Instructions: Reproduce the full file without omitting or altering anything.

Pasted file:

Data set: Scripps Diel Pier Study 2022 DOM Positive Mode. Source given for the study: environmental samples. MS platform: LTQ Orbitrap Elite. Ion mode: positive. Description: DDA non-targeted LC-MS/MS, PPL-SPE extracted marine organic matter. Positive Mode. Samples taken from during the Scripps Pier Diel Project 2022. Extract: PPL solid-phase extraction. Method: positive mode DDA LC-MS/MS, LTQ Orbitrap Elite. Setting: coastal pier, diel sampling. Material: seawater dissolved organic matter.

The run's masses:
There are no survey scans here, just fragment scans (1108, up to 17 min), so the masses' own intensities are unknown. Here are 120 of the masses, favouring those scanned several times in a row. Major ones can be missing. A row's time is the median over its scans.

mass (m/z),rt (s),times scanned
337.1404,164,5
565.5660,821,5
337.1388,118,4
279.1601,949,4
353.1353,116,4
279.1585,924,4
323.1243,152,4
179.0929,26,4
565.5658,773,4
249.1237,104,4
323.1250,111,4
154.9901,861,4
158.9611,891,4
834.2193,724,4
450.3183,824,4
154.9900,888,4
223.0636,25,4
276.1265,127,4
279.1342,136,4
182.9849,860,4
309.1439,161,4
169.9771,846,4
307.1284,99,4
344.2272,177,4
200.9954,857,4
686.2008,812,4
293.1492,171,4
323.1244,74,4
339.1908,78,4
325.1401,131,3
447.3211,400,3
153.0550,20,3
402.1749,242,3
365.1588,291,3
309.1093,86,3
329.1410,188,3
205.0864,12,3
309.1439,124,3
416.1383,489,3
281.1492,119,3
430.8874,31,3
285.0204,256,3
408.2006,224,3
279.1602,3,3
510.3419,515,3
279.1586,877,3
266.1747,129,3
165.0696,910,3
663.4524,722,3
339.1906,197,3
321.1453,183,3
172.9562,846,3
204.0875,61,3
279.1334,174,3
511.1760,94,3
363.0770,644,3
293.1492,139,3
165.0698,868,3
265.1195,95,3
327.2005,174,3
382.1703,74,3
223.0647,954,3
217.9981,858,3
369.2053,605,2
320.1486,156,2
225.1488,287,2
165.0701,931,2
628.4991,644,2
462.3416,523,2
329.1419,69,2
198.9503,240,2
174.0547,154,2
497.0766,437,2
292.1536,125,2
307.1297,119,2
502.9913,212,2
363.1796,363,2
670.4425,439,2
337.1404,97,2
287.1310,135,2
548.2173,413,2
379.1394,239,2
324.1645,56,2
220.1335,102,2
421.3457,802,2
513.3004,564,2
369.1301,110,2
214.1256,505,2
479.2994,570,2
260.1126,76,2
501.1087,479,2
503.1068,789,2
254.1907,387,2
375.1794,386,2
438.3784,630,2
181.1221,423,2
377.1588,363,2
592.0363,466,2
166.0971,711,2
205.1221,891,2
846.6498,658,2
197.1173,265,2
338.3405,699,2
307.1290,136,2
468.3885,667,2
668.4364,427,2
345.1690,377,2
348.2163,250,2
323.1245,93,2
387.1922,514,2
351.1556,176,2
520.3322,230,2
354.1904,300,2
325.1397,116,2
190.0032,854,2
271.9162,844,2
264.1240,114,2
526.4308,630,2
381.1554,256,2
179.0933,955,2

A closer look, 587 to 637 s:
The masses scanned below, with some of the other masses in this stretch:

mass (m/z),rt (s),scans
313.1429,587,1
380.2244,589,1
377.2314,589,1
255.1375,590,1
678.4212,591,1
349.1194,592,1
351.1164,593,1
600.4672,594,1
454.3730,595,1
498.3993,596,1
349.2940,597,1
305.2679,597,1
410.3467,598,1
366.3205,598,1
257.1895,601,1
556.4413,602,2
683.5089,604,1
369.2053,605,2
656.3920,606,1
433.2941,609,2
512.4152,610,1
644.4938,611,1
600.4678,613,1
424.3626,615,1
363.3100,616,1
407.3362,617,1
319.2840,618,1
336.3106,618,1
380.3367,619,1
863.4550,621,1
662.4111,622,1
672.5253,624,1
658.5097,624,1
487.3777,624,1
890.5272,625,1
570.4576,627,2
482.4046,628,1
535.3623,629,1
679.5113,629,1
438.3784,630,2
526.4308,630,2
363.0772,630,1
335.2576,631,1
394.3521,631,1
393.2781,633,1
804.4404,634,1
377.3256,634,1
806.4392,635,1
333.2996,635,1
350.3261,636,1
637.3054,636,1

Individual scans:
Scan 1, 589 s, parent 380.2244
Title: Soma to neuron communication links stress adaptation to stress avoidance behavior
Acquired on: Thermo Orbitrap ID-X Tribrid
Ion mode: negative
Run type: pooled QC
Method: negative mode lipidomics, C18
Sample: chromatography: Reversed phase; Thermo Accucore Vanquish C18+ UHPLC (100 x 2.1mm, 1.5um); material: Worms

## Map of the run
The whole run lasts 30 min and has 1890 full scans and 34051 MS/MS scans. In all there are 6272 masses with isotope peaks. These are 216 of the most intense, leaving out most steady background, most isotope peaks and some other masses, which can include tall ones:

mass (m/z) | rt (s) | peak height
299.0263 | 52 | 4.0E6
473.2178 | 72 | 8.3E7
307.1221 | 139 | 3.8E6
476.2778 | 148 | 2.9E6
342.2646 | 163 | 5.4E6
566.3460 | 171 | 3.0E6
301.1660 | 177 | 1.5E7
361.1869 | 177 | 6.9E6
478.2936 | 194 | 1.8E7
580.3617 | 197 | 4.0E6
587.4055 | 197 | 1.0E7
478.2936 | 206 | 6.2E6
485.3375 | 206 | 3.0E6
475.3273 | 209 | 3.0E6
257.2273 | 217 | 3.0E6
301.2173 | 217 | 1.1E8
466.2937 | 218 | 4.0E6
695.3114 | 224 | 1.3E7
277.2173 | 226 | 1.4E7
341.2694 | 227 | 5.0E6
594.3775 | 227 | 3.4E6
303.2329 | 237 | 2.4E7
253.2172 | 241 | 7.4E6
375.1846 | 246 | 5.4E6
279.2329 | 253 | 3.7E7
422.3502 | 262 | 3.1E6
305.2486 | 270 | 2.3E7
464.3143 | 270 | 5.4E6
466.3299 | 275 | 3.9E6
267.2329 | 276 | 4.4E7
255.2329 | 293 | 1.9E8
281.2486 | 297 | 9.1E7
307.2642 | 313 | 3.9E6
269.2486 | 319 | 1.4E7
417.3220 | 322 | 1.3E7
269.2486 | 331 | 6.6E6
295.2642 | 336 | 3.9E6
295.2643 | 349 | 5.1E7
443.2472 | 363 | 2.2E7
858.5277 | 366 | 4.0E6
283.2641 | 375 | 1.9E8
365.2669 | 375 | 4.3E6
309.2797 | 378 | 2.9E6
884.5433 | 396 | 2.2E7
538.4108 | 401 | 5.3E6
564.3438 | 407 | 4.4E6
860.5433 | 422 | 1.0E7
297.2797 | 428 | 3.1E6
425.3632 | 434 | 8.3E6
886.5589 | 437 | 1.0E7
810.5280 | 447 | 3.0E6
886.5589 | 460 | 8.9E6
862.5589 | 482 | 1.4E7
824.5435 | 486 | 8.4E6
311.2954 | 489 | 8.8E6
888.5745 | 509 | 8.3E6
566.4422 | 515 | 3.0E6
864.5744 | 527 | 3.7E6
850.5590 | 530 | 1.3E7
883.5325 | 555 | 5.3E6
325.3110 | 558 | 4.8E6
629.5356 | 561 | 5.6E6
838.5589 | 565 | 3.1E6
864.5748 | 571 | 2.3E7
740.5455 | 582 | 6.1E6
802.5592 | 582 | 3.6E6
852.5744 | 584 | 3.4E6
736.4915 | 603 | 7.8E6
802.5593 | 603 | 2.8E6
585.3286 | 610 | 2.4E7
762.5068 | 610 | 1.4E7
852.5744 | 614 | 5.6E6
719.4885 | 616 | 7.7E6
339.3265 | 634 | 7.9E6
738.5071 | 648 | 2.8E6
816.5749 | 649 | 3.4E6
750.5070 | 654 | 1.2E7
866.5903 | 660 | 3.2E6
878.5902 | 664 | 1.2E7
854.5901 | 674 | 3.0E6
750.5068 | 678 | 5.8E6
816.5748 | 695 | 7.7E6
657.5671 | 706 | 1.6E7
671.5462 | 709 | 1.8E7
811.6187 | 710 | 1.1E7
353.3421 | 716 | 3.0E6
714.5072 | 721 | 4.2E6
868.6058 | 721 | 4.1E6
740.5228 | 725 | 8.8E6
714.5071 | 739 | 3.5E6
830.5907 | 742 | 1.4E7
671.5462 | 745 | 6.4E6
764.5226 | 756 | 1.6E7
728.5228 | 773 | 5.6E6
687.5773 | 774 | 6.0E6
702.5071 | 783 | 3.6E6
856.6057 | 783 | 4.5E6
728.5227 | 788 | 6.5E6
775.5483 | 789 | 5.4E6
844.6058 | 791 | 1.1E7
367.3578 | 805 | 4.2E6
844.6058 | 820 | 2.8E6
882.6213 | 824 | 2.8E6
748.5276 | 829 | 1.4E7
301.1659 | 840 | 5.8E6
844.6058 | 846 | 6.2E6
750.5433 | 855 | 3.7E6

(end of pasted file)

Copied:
Data set: Scripps Diel Pier Study 2022 DOM Positive Mode. Source given for the study: environmental samples. MS platform: LTQ Orbitrap Elite. Ion mode: positive. Description: DDA non-targeted LC-MS/MS, PPL-SPE extracted marine organic matter. Positive Mode. Samples taken from during the Scripps Pier Diel Project 2022. Extract: PPL solid-phase extraction. Method: positive mode DDA LC-MS/MS, LTQ Orbitrap Elite. Setting: coastal pier, diel sampling. Material: seawater dissolved organic matter.

The run's masses:
There are no survey scans here, just fragment scans (1108, up to 17 min), so the masses' own intensities are unknown. Here are 120 of the masses, favouring those scanned several times in a row. Major ones can be missing. A row's time is the median over its scans.

mass (m/z),rt (s),times scanned
337.1404,164,5
565.5660,821,5
337.1388,118,4
279.1601,949,4
353.1353,116,4
279.1585,924,4
323.1243,152,4
179.0929,26,4
565.5658,773,4
249.1237,104,4
323.1250,111,4
154.9901,861,4
158.9611,891,4
834.2193,724,4
450.3183,824,4
154.9900,888,4
223.0636,25,4
276.1265,127,4
279.1342,136,4
182.9849,860,4
309.1439,161,4
169.9771,846,4
307.1284,99,4
344.2272,177,4
200.9954,857,4
686.2008,812,4
293.1492,171,4
323.1244,74,4
339.1908,78,4
325.1401,131,3
447.3211,400,3
153.0550,20,3
402.1749,242,3
365.1588,291,3
309.1093,86,3
329.1410,188,3
205.0864,12,3
309.1439,124,3
416.1383,489,3
281.1492,119,3
430.8874,31,3
285.0204,256,3
408.2006,224,3
279.1602,3,3
510.3419,515,3
279.1586,877,3
266.1747,129,3
165.0696,910,3
663.4524,722,3
339.1906,197,3
321.1453,183,3
172.9562,846,3
204.0875,61,3
279.1334,174,3
511.1760,94,3
363.0770,644,3
293.1492,139,3
165.0698,868,3
265.1195,95,3
327.2005,174,3
382.1703,74,3
223.0647,954,3
217.9981,858,3
369.2053,605,2
320.1486,156,2
225.1488,287,2
165.0701,931,2
628.4991,644,2
462.3416,523,2
329.1419,69,2
198.9503,240,2
174.0547,154,2
497.0766,437,2
292.1536,125,2
307.1297,119,2
502.9913,212,2
363.1796,363,2
670.4425,439,2
337.1404,97,2
287.1310,135,2
548.2173,413,2
379.1394,239,2
324.1645,56,2
220.1335,102,2
421.3457,802,2
513.3004,564,2
369.1301,110,2
214.1256,505,2
479.2994,570,2
260.1126,76,2
501.1087,479,2
503.1068,789,2
254.1907,387,2
375.1794,386,2
438.3784,630,2
181.1221,423,2
377.1588,363,2
592.0363,466,2
166.0971,711,2
205.1221,891,2
846.6498,658,2
197.1173,265,2
338.3405,699,2
307.1290,136,2
468.3885,667,2
668.4364,427,2
345.1690,377,2
348.2163,250,2
323.1245,93,2
387.1922,514,2
351.1556,176,2
520.3322,230,2
354.1904,300,2
325.1397,116,2
190.0032,854,2
271.9162,844,2
264.1240,114,2
526.4308,630,2
381.1554,256,2
179.0933,955,2

A closer look, 587 to 637 s:
The masses scanned below, with some of the other masses in this stretch:

mass (m/z),rt (s),scans
313.1429,587,1
380.2244,589,1
377.2314,589,1
255.1375,590,1
678.4212,591,1
349.1194,592,1
351.1164,593,1
600.4672,594,1
454.3730,595,1
498.3993,596,1
349.2940,597,1
305.2679,597,1
410.3467,598,1
366.3205,598,1
257.1895,601,1
556.4413,602,2
683.5089,604,1
369.2053,605,2
656.3920,606,1
433.2941,609,2
512.4152,610,1
644.4938,611,1
600.4678,613,1
424.3626,615,1
363.3100,616,1
407.3362,617,1
319.2840,618,1
336.3106,618,1
380.3367,619,1
863.4550,621,1
662.4111,622,1
672.5253,624,1
658.5097,624,1
487.3777,624,1
890.5272,625,1
570.4576,627,2
482.4046,628,1
535.3623,629,1
679.5113,629,1
438.3784,630,2
526.4308,630,2
363.0772,630,1
335.2576,631,1
394.3521,631,1
393.2781,633,1
804.4404,634,1
377.3256,634,1
806.4392,635,1
333.2996,635,1
350.3261,636,1
637.3054,636,1

Individual scans:
Scan 1, 589 s, parent 380.2244
Title: Soma to neuron communication links stress adaptation to stress avoidance behavior
Acquired on: Thermo Orbitrap ID-X Tribrid
Ion mode: negative
Run type: pooled QC
Method: negative mode lipidomics, C18
Sample: chromatography: Reversed phase; Thermo Accucore Vanquish C18+ UHPLC (100 x 2.1mm, 1.5um); material: Worms

## Map of the run
The whole run lasts 30 min and has 1890 full scans and 34051 MS/MS scans. In all there are 6272 masses with isotope peaks. These are 216 of the most intense, leaving out most steady background, most isotope peaks and some other masses, which can include tall ones:

mass (m/z) | rt (s) | peak height
299.0263 | 52 | 4.0E6
473.2178 | 72 | 8.3E7
307.1221 | 139 | 3.8E6
476.2778 | 148 | 2.9E6
342.2646 | 163 | 5.4E6
566.3460 | 171 | 3.0E6
301.1660 | 177 | 1.5E7
361.1869 | 177 | 6.9E6
478.2936 | 194 | 1.8E7
580.3617 | 197 | 4.0E6
587.4055 | 197 | 1.0E7
478.2936 | 206 | 6.2E6
485.3375 | 206 | 3.0E6
475.3273 | 209 | 3.0E6
257.2273 | 217 | 3.0E6
301.2173 | 217 | 1.1E8
466.2937 | 218 | 4.0E6
695.3114 | 224 | 1.3E7
277.2173 | 226 | 1.4E7
341.2694 | 227 | 5.0E6
594.3775 | 227 | 3.4E6
303.2329 | 237 | 2.4E7
253.2172 | 241 | 7.4E6
375.1846 | 246 | 5.4E6
279.2329 | 253 | 3.7E7
422.3502 | 262 | 3.1E6
305.2486 | 270 | 2.3E7
464.3143 | 270 | 5.4E6
466.3299 | 275 | 3.9E6
267.2329 | 276 | 4.4E7
255.2329 | 293 | 1.9E8
281.2486 | 297 | 9.1E7
307.2642 | 313 | 3.9E6
269.2486 | 319 | 1.4E7
417.3220 | 322 | 1.3E7
269.2486 | 331 | 6.6E6
295.2642 | 336 | 3.9E6
295.2643 | 349 | 5.1E7
443.2472 | 363 | 2.2E7
858.5277 | 366 | 4.0E6
283.2641 | 375 | 1.9E8
365.2669 | 375 | 4.3E6
309.2797 | 378 | 2.9E6
884.5433 | 396 | 2.2E7
538.4108 | 401 | 5.3E6
564.3438 | 407 | 4.4E6
860.5433 | 422 | 1.0E7
297.2797 | 428 | 3.1E6
425.3632 | 434 | 8.3E6
886.5589 | 437 | 1.0E7
810.5280 | 447 | 3.0E6
886.5589 | 460 | 8.9E6
862.5589 | 482 | 1.4E7
824.5435 | 486 | 8.4E6
311.2954 | 489 | 8.8E6
888.5745 | 509 | 8.3E6
566.4422 | 515 | 3.0E6
864.5744 | 527 | 3.7E6
850.5590 | 530 | 1.3E7
883.5325 | 555 | 5.3E6
325.3110 | 558 | 4.8E6
629.5356 | 561 | 5.6E6
838.5589 | 565 | 3.1E6
864.5748 | 571 | 2.3E7
740.5455 | 582 | 6.1E6
802.5592 | 582 | 3.6E6
852.5744 | 584 | 3.4E6
736.4915 | 603 | 7.8E6
802.5593 | 603 | 2.8E6
585.3286 | 610 | 2.4E7
762.5068 | 610 | 1.4E7
852.5744 | 614 | 5.6E6
719.4885 | 616 | 7.7E6
339.3265 | 634 | 7.9E6
738.5071 | 648 | 2.8E6
816.5749 | 649 | 3.4E6
750.5070 | 654 | 1.2E7
866.5903 | 660 | 3.2E6
878.5902 | 664 | 1.2E7
854.5901 | 674 | 3.0E6
750.5068 | 678 | 5.8E6
816.5748 | 695 | 7.7E6
657.5671 | 706 | 1.6E7
671.5462 | 709 | 1.8E7
811.6187 | 710 | 1.1E7
353.3421 | 716 | 3.0E6
714.5072 | 721 | 4.2E6
868.6058 | 721 | 4.1E6
740.5228 | 725 | 8.8E6
714.5071 | 739 | 3.5E6
830.5907 | 742 | 1.4E7
671.5462 | 745 | 6.4E6
764.5226 | 756 | 1.6E7
728.5228 | 773 | 5.6E6
687.5773 | 774 | 6.0E6
702.5071 | 783 | 3.6E6
856.6057 | 783 | 4.5E6
728.5227 | 788 | 6.5E6
775.5483 | 789 | 5.4E6
844.6058 | 791 | 1.1E7
367.3578 | 805 | 4.2E6
844.6058 | 820 | 2.8E6
882.6213 | 824 | 2.8E6
748.5276 | 829 | 1.4E7
301.1659 | 840 | 5.8E6
844.6058 | 846 | 6.2E6
750.5433 | 855 | 3.7E6